Ebrahim Moosa - ANALYSIS | 28 September 212
Appearing as a guest on a recent episode of my talkshow, an Egyptian blogger made the compelling observation that the ongoing conflagrations between the Western and Islamic Worlds did indeed warrant the epithet of a ‘Clash of Civilisations’. “On the one hand we have a community that resolutely reveres the sacred,” he argued, “whilst at the other end we have a civilisation that is devout in its ‘worship’ of the concept of Free Speech.”
Ahmed Hafez’s analysis did strike a chord with me in so far as it unmasked the eroding morality of the leadership of the Western world. As has been noted by someone else, a civilisation in which nothing is considered sacred may have difficulty in understanding the values of a civilisation in which the sacred is all that counts. Yet, notwithstanding this merit of his comparison, I felt compelled to highlight the duplicity of the West even in this passionate faith that it is now professing in Free Speech.
Bluntly put, the claim that there is freedom of speech in America and the West is a big lie, as was demonstrated by Saman Mohammadi recently. Muslims protest the desecration of the legacy of Muhammed [PBUH] because he is considered sacred. Likewise, as bitter a pill it as it may be for the West to swallow, it too has sacred narratives and sacred myths that have been submissively upheld by the self-censorship of its mainstream media. “In the West the official 9/11 story can’t be criticized because it is sacred,” wrote Mohammadi. “Sure, you can criticize Islam and foreign countries, but there are social and political restrictions upon speech when the 9/11 lie or the crimes of Israel are brought up for discussion.”
The vicious trick that he says is used to cover up this blatant double standard is the “conspiracy theory” label. According to him, this label is the peaceful way of cutting off a heretic’s head in the West. “People who use the label “conspiracy theorist” in a debate about the 9/11 events are intellectual savages who have the sword of error in their hand. They can’t win the battle of ideas with rational arguments so they pull out their sword and tell you to submit to the official U.S. line on 9/11 or face the axe of ridicule. The individuals who refuse to kneel are branded as “conspiracy theorists,” and “crazy truthers.” “
This axe has been wielded recurringly in the past decade to silence and defame the wide range of personalities who have fearlessly voiced their doubts about the officially-marketed version of the events of 9/11. Architects and engineers, intelligence and military officers, journalists, actors and artists, firefighters, scholars and scientists all form part of the long list of free-thinking individuals who have found their professional integrity and patriotism questioned for merely sharing a cogent and factually based viewpoint.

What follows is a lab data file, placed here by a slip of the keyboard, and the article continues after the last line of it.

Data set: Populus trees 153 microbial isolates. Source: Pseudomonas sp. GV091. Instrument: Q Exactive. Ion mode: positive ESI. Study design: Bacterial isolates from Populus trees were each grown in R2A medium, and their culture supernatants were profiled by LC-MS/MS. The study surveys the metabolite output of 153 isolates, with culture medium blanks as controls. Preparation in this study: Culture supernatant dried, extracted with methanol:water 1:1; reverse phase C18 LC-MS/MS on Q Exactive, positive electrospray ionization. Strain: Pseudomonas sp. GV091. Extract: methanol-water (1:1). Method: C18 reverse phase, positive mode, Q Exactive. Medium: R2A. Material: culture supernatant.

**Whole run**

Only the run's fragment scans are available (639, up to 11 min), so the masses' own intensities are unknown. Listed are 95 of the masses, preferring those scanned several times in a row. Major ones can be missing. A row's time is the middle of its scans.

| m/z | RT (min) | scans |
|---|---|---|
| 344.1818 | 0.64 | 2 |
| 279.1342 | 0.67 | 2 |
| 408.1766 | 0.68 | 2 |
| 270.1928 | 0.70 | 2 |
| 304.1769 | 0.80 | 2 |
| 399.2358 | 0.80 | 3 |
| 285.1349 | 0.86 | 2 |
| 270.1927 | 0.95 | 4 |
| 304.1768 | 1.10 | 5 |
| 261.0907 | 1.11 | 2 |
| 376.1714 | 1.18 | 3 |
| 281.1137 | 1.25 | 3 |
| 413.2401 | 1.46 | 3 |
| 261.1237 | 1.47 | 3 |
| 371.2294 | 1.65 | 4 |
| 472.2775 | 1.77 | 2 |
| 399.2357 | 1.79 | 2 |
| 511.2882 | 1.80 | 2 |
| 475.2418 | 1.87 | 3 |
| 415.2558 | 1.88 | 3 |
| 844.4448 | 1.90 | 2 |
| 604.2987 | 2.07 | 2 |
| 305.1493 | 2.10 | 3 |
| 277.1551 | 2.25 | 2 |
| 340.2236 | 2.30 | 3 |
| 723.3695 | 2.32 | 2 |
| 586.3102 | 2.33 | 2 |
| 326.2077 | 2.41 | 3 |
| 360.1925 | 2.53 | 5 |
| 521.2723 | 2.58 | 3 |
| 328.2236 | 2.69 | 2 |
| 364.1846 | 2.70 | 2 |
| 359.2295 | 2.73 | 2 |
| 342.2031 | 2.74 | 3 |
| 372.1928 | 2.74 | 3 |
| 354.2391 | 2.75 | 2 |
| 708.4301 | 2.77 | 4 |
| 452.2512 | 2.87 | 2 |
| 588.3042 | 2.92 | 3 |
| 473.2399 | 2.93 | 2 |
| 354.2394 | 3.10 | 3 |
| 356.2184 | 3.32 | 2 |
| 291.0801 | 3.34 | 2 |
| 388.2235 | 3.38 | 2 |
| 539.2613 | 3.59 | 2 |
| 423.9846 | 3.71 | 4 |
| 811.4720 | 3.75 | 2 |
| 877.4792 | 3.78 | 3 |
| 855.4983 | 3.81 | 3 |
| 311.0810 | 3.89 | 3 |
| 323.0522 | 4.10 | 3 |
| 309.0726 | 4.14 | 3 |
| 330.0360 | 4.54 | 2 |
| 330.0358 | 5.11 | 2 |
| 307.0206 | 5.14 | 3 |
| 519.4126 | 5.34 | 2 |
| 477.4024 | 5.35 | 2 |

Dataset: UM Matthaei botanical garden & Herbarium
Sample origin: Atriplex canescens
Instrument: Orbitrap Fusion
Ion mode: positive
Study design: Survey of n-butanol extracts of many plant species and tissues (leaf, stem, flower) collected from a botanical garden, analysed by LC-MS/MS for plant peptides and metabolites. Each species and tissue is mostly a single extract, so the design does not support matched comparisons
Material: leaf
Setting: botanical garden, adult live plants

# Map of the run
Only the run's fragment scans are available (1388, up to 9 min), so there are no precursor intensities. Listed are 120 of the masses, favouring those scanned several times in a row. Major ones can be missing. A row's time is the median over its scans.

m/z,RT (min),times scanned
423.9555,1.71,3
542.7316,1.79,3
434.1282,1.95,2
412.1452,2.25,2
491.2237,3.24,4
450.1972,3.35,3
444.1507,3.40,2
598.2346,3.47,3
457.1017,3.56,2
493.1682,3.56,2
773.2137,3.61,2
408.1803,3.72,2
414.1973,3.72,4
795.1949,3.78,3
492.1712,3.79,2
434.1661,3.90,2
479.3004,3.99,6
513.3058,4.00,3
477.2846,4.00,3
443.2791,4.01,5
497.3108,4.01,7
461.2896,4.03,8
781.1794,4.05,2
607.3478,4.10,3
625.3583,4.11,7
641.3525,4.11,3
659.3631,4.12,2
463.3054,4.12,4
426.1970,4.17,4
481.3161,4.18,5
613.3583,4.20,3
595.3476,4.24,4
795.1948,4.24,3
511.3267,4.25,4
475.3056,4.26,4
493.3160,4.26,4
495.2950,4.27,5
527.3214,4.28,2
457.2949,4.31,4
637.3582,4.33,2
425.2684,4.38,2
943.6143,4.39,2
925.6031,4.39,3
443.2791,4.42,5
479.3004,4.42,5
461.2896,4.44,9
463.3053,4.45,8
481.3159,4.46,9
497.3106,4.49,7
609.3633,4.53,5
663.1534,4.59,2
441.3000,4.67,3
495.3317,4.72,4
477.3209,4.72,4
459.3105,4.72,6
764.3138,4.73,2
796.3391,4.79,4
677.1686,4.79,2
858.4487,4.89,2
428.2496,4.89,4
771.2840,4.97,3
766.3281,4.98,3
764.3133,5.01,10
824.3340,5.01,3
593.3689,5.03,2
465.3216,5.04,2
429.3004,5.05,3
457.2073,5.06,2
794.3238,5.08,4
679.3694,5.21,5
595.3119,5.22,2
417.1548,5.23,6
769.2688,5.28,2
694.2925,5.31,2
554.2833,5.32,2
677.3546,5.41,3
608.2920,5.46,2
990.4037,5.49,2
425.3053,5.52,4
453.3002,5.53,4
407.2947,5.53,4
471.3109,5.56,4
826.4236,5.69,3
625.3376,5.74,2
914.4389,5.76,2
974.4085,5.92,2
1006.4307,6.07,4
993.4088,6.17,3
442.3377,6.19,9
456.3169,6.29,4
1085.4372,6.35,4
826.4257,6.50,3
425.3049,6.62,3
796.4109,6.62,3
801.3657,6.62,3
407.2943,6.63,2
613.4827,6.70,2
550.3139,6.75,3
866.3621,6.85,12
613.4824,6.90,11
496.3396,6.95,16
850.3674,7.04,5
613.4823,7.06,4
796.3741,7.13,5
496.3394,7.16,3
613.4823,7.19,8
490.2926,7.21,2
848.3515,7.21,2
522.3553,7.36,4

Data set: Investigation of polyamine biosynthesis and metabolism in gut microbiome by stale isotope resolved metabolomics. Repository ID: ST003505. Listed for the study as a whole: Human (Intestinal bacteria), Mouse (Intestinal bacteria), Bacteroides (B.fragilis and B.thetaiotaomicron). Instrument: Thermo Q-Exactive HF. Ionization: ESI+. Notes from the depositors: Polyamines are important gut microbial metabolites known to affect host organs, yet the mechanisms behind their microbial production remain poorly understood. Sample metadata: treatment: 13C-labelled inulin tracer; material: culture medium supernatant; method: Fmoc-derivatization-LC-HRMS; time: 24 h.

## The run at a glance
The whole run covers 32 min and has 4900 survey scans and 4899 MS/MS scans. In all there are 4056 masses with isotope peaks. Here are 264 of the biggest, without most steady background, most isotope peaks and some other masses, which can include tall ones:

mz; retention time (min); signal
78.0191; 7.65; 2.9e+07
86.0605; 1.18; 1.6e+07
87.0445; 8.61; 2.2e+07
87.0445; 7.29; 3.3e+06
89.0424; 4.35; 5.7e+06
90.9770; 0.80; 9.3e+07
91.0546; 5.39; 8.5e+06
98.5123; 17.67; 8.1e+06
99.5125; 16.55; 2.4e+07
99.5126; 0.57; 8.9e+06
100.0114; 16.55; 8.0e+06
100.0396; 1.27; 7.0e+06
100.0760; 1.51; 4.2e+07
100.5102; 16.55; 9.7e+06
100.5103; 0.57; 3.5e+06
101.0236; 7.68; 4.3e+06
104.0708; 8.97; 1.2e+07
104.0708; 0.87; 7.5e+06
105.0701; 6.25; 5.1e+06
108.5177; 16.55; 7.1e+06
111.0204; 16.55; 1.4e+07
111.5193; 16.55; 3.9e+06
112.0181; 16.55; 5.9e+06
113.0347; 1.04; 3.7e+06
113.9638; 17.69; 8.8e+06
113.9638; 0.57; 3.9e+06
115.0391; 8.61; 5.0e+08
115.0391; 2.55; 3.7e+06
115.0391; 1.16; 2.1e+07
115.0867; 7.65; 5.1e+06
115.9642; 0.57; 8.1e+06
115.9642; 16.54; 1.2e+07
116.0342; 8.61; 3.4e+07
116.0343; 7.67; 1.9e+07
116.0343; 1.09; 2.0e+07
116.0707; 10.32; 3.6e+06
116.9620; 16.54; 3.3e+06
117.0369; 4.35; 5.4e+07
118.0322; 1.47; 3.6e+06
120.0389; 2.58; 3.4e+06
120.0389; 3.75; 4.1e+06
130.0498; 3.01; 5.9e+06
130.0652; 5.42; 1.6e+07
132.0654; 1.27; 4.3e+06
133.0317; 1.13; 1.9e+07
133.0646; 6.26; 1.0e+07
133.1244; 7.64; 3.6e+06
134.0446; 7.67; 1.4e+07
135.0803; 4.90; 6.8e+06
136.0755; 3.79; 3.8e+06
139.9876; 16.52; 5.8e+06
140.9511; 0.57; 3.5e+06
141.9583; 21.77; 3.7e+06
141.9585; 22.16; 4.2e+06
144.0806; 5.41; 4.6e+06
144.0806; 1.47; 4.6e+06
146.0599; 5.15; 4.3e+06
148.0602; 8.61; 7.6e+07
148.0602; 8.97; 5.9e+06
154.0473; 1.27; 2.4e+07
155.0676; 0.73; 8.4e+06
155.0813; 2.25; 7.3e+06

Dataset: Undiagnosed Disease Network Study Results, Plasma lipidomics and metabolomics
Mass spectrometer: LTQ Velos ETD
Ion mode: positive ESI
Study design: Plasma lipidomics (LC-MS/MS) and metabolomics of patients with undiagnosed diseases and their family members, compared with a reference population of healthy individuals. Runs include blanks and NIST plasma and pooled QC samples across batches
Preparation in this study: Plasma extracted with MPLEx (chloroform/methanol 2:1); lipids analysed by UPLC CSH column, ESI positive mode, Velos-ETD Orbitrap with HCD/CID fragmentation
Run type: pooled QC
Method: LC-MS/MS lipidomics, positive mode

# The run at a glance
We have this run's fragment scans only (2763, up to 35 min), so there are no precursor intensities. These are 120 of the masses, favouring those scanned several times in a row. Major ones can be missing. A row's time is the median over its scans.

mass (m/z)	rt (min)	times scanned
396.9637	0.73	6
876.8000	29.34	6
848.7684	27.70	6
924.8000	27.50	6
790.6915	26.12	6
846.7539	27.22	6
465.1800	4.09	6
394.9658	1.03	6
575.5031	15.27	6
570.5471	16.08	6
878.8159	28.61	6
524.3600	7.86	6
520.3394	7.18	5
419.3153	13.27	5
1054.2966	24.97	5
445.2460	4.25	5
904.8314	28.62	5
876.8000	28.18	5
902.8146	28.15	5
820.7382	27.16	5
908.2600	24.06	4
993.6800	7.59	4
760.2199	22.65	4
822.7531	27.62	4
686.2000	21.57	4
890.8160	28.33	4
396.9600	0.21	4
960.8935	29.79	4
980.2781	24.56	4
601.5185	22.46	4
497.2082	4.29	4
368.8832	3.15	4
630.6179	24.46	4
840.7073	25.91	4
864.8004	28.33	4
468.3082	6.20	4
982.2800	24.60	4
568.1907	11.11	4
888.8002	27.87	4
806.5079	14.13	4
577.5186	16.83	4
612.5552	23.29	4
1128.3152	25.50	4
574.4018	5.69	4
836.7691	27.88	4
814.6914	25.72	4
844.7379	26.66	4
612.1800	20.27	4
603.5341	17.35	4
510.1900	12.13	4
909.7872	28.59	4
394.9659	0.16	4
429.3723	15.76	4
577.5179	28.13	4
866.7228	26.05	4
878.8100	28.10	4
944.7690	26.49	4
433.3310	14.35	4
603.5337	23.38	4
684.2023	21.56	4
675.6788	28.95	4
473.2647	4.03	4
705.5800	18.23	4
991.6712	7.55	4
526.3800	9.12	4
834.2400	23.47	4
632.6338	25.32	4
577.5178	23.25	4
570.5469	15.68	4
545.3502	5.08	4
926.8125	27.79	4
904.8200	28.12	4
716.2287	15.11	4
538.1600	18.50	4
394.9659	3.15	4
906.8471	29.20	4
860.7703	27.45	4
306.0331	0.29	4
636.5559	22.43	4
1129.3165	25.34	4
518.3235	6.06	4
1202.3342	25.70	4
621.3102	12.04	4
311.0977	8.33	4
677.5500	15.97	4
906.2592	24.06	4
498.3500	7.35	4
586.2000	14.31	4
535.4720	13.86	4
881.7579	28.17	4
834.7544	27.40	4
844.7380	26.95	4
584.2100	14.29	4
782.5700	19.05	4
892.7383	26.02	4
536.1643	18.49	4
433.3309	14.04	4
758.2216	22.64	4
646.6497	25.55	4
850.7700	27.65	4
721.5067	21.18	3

In exercising their supposedly sacred right to freedom of speech, they have surprisingly found formidable adversaries in the very occupants of high office who claim to be its custodians.
Delivering his verdict on the responses to the anti-Muslim film at UN this week, American President Barack Obama waxed lyrical about his administration’s purportedly liberal values. “Our Constitution protects the right to practice free speech,” he claimed. “As president of our country, and commander in chief of our military, I accept that people are going to call me awful things every day, and I will always defend their right to do so.”
The same exuberance however was noticeably absent from his 2009 Cairo address to the Muslim world, where the president denounced 9/11 revisionism in no uncertain terms. “I am aware that some question or justify the events of 9/11,” he said. “But let us be clear: al-Qaeda killed nearly 3,000 people on that day. These are not opinions to be debated; these are facts to be dealt with.” It was a familiar refrain. His predecessor, George W. Bush had emphatically declared in 2001, “Let us never tolerate outrageous conspiracy theories concerning the attacks of September the 11th, malicious lies that attempt to shift the blame away from the terrorists.”
What is clear is that millions of people are religiously wedded to the official account of 9/11, says Mohammadi. “The reaction to 9/11 truth statements is blind rage, hate, and contempt. And it is deeply religious.”
Last year, zealots cried heresy when Mahmoud Ahmadinejad highlighted the need to establish a fact-finding team to undertake a thorough investigation concerning the hidden elements involved in September 11, before the United Nations. Despite significant global approval for a number of his contentions-including within the United States, media has successfully maligned him as an “ever-controversial” figure, whose mere presence sparks boycotts and walkouts.
Preoccupied by nuclear negotiations and stifling sanctions, the Ahmadinejad of 2012 at the UN was a more subdued character who chose his words carefully. Still, he was not exempt from the smears. Nor were the 9/11 thought police content with Ahmadinejad being their only target.